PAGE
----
It’s hard for me to imagine that I’ve been blogging for long enough to have classic recipes but this definitely is one of them. Back in December 2009, through luck and well-placed drinks, I managed to capture the crowd favourite prize at a Foodimeet bake-off with these blondies.
In my youthful exuberance (well, the blog was young, I wasn’t really) I wrote a post about the event, the blondies, and the bacon that I cured myself for them. I might have made the recipe once or twice more then promptly retired it to my dishes-I’m-bored-with-making list.
Thankfully, after more than two years there I’m ready to bring the bacon blondies back. For the Super Bowl party I went to this year I added an extra layer of indulgence in the form of whipped peanut butter frosting with a chocolate swirl.
The other change that I think really turns up the good came as a suggestion from Michelle Edgar, co-owner and head dessert wizard at The Sweet Escapes. When Michelle makes blondies she browns the butter instead of just melting it give the squares another level of a richness and complementary sweetness. Coincidentally, Michelle also took a trophy home from that bake-off two years ago, but hers was in the pro category.
Adapted from the blondies recipe from Cook’s Illustrated that was published July 1, 2005.
Blondies are the love child of chocolate-chip cookies and brownies. The shape of one, the flavour of the other. Obviously bacon just adds that little bit extra.
Prep time: 20M Cook time: 25M Total time: 45M
Yield: One 9 x 9 pan of bacon blondies.
- 115 g (4 oz) good-quality bacon or my cinnamon dessert bacon for the ambitious
- 210 g (7.5 oz, 1 1/2 cup) all-purpose flour
- 1 tsp baking powder
- 1/2 tsp kosher salt
- 1/4 tsp ground cinnamon
- 170 g (6 oz, 1 1/2 sticks) unsalted butter, browned
- 300 g (10 1/2 oz, 1 1/2 packed cup) light brown sugar
- 2 large eggs, beaten so that the yolks and whites have just started to integrate
- 4 tsp vanilla extract
- 150 g (5 oz) semi-sweet, bitter-sweet, or dark chocolate, coarsely chopped so that no piece is larger than about a centimeter and a half cube. I used pistoles this time but the Baker’s squares also work as will chips in a pinch.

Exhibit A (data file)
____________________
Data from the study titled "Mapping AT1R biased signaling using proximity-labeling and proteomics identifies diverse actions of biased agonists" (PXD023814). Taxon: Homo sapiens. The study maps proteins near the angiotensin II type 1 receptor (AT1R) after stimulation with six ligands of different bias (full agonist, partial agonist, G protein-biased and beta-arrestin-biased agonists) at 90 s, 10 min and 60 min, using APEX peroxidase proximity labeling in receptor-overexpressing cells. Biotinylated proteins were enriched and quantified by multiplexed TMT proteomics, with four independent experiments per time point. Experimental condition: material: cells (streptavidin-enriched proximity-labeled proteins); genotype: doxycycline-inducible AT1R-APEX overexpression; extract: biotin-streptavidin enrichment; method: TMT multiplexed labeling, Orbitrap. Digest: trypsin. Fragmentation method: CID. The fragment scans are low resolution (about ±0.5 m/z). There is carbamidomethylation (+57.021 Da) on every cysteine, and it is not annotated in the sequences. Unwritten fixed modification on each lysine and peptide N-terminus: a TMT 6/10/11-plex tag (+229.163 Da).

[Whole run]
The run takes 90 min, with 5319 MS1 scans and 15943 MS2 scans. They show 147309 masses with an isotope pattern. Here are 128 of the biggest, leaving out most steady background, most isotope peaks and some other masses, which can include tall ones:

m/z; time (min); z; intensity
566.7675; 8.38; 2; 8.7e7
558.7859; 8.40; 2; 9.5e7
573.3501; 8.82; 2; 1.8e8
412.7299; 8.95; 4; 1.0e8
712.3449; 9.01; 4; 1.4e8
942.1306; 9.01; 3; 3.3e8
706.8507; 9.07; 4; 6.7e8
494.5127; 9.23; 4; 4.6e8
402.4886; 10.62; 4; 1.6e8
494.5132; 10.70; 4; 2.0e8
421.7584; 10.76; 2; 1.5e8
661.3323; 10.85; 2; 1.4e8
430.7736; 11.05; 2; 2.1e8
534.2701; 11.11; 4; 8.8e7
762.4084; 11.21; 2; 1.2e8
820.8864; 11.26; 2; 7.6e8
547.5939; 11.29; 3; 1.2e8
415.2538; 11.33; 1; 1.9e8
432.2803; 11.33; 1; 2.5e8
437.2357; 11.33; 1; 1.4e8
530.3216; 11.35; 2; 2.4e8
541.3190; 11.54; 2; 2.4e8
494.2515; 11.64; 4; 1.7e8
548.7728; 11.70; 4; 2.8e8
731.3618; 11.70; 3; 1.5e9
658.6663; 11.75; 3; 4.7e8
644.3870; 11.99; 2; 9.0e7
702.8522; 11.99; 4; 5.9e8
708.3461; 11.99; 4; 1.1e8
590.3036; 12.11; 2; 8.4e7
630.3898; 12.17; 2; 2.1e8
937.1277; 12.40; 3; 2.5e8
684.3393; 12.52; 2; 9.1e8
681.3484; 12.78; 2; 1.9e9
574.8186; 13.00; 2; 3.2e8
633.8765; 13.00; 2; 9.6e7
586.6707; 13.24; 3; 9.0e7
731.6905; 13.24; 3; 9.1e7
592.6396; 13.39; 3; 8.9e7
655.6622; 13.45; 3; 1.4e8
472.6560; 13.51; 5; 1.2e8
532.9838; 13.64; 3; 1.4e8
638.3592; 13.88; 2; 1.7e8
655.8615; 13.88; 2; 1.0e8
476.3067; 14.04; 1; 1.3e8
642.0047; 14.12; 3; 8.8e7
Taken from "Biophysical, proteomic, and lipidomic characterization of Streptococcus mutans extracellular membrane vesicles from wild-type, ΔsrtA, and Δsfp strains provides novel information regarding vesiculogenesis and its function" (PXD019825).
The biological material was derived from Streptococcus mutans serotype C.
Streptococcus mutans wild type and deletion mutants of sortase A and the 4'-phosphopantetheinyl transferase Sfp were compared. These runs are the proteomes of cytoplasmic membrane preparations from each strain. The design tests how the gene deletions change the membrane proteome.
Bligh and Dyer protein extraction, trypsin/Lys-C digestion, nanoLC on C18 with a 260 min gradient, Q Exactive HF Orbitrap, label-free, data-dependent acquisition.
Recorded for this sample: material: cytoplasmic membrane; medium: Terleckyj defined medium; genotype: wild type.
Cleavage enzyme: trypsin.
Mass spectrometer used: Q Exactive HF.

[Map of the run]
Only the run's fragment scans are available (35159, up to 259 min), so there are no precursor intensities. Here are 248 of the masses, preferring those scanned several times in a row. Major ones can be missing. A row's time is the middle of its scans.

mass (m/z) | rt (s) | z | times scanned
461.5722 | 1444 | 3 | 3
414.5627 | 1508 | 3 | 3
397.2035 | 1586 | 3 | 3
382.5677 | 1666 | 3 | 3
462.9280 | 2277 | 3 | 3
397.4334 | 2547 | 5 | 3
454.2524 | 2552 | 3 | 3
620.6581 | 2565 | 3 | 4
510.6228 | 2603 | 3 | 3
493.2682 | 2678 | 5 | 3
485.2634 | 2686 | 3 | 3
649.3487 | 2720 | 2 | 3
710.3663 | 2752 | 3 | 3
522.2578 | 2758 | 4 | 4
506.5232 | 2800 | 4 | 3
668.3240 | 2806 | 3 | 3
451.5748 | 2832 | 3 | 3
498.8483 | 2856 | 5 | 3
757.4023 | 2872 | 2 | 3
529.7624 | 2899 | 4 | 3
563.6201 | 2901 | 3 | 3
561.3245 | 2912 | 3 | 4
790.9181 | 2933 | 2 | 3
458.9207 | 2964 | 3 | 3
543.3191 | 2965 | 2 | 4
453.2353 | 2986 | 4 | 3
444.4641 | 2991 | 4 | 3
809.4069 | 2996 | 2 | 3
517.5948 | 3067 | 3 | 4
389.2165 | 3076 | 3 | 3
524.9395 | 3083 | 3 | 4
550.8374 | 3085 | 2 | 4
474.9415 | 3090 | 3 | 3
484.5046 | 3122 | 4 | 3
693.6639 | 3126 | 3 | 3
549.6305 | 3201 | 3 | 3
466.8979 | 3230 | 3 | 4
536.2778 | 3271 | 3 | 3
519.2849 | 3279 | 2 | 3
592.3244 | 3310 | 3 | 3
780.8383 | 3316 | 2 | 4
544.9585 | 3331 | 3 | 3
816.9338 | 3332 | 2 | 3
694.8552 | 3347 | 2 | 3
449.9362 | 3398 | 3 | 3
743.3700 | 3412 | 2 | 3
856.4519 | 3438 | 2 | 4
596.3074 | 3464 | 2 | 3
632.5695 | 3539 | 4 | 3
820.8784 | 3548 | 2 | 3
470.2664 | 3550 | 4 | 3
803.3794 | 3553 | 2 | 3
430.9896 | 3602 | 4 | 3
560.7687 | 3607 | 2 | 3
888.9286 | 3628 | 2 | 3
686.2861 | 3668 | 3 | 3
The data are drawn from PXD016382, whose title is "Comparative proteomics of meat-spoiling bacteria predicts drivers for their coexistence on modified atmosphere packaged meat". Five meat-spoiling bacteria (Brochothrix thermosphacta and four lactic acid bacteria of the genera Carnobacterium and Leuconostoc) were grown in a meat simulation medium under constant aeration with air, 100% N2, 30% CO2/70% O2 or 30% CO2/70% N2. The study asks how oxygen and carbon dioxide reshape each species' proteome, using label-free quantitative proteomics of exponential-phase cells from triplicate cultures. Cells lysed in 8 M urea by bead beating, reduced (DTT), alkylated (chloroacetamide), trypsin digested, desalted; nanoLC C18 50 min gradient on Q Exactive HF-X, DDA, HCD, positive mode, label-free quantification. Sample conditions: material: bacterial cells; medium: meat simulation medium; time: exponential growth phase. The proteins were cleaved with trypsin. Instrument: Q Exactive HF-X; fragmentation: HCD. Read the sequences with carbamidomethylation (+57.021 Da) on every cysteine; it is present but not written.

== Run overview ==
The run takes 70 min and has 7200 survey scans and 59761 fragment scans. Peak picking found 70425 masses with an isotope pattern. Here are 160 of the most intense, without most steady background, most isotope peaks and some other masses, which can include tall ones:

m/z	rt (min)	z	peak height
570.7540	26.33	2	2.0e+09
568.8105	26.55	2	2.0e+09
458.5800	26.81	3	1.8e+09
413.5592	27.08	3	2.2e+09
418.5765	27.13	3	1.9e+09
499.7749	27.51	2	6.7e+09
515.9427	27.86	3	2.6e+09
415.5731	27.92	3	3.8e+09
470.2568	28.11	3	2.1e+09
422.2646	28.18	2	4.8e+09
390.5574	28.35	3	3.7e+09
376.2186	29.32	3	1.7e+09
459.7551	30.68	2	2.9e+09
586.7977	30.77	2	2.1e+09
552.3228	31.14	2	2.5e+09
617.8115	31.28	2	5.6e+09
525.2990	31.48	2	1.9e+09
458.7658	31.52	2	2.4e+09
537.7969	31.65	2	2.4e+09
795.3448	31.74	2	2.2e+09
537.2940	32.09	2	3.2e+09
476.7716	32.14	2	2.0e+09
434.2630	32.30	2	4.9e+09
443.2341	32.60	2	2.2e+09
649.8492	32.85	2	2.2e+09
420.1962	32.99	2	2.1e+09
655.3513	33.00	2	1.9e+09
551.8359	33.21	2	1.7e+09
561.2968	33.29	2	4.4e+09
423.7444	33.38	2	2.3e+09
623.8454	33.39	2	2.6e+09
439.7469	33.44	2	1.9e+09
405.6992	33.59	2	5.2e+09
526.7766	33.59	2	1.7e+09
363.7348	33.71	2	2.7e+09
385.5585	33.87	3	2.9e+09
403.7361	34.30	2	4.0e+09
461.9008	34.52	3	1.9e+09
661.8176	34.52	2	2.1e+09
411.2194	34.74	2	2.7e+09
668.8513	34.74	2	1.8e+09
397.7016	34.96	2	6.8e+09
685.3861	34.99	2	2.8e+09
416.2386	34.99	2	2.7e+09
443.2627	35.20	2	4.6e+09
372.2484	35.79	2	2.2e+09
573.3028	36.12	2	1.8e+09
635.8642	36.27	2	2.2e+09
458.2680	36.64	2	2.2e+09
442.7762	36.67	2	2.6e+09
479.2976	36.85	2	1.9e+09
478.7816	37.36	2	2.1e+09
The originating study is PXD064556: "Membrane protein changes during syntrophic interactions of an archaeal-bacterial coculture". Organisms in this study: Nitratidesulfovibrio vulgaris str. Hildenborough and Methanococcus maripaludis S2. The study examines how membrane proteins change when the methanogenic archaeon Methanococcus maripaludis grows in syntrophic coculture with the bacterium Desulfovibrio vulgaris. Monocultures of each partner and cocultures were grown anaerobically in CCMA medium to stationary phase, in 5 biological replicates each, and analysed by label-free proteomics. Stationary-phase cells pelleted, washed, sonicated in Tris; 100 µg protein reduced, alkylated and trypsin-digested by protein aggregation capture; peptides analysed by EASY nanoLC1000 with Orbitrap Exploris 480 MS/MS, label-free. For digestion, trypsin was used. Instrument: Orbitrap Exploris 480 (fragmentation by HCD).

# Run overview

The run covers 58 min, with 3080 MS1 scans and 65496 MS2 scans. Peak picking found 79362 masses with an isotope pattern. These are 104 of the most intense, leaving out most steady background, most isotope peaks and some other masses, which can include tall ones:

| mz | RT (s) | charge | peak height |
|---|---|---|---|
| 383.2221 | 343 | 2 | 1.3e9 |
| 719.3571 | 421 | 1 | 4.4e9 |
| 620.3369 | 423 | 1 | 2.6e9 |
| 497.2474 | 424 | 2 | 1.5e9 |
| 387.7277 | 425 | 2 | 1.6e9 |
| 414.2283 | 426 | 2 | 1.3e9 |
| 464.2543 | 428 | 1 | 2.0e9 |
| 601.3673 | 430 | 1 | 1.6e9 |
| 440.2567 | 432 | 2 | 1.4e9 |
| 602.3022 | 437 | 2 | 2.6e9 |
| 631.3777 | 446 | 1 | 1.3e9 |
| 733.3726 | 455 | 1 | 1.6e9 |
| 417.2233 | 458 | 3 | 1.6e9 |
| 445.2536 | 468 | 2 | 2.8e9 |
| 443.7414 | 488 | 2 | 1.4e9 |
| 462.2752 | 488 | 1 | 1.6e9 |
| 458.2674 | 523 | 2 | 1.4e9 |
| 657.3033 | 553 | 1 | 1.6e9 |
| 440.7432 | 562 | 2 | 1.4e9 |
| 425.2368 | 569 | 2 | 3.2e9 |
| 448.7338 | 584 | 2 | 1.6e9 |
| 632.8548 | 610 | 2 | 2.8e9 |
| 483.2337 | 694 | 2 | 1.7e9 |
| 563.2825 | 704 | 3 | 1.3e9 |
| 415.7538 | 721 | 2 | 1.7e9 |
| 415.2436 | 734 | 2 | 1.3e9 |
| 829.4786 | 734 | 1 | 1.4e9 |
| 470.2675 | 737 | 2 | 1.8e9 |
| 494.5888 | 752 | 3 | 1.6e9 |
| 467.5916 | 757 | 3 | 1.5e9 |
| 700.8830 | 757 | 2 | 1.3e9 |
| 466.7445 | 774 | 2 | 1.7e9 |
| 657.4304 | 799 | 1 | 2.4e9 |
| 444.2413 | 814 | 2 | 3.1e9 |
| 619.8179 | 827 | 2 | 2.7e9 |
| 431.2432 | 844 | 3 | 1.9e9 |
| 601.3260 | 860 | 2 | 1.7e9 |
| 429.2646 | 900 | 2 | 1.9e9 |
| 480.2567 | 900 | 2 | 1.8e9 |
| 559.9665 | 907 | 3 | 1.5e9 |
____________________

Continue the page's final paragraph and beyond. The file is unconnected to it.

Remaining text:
- Arrange slices of bacon on a well-greased broiler tray or a similarly lubricated wire rack and cookie sheet setup and put the pan into a cold oven. Set oven to 400°F and cook until bacon is just starting to crisp, turning once. I find this takes about twelve minutes a side but that will vary widely depending on how thick your bacon is. Thin store-bought stuff will be done more quickly and you want to be careful not to over crisp the bacon. Remove from oven and pat with paper to remove excess fat. Cut into bacon bit size pieces.
- Reduce oven temperature to 350°F. Create two aluminum foil slings that are each about four inches longer than the length of a standard brownie pan (9″ X 9″). Fit the aluminum foil into the pan so that the excess hangs over both of the short sides of the pan. Use your fingers to press the foil tightly into the corners of the pan. Spray the inside of the pan and foil liberally with nonstick cooking spray.
Whisk dry ingredients (AP flour, baking powder, cinnamon, and salt) in a medium-size bowl until very well combined.
- In another medium bowl (the larger of the two if there is a difference) whisk together the browned and cooled butter and the brown sugar. Try to break up any clumps of sugar. Add the eggs and vanilla and continue whisking until well combined.
With a rubber spatula or wooden spoon fold the dry ingredients into the wet until there are no large clumps of flour but the ingredients are not fully integrated. Add the bacon and the chocolate and continue folding until the ingredients are barely integrated. There should still be faint hints of flour in places but no un-hydrated clumps. Do not over mix or gluten will form and the blondies will be tough and chewy.
Bake in preheated oven for 23 to 26 minutes (obviously by setting your novelty pig timer to 23 minutes and checking every minute after it rings). Flip the pan once (front to back, not top to bottom) during cooking. The blondies are done when the top surface has started to crack and is just turning a golden brown in spots.
- Remove from the oven and cool, in the pan, on a wire rack. Use the aluminum foil sling to lift the blondies from the pan and peel the foil away. (Parchment paper would be easier to peel but because it doesn’t have the heft of foil I’m not sure that it would perform the sling function as well.)
- Serve the bacon blondies on their own or top with peanut butter-chocolate frosting. (Stay tuned for a separate post with my recipe or check out this one that I used as a rough base.) I usually prefer a very softly cooked blondie but with the addition of fluffy icing found that the chewier texture of a more well-cooked version made for a nice contrast. Vary yours between 23 and 26 minutes depending on your preference.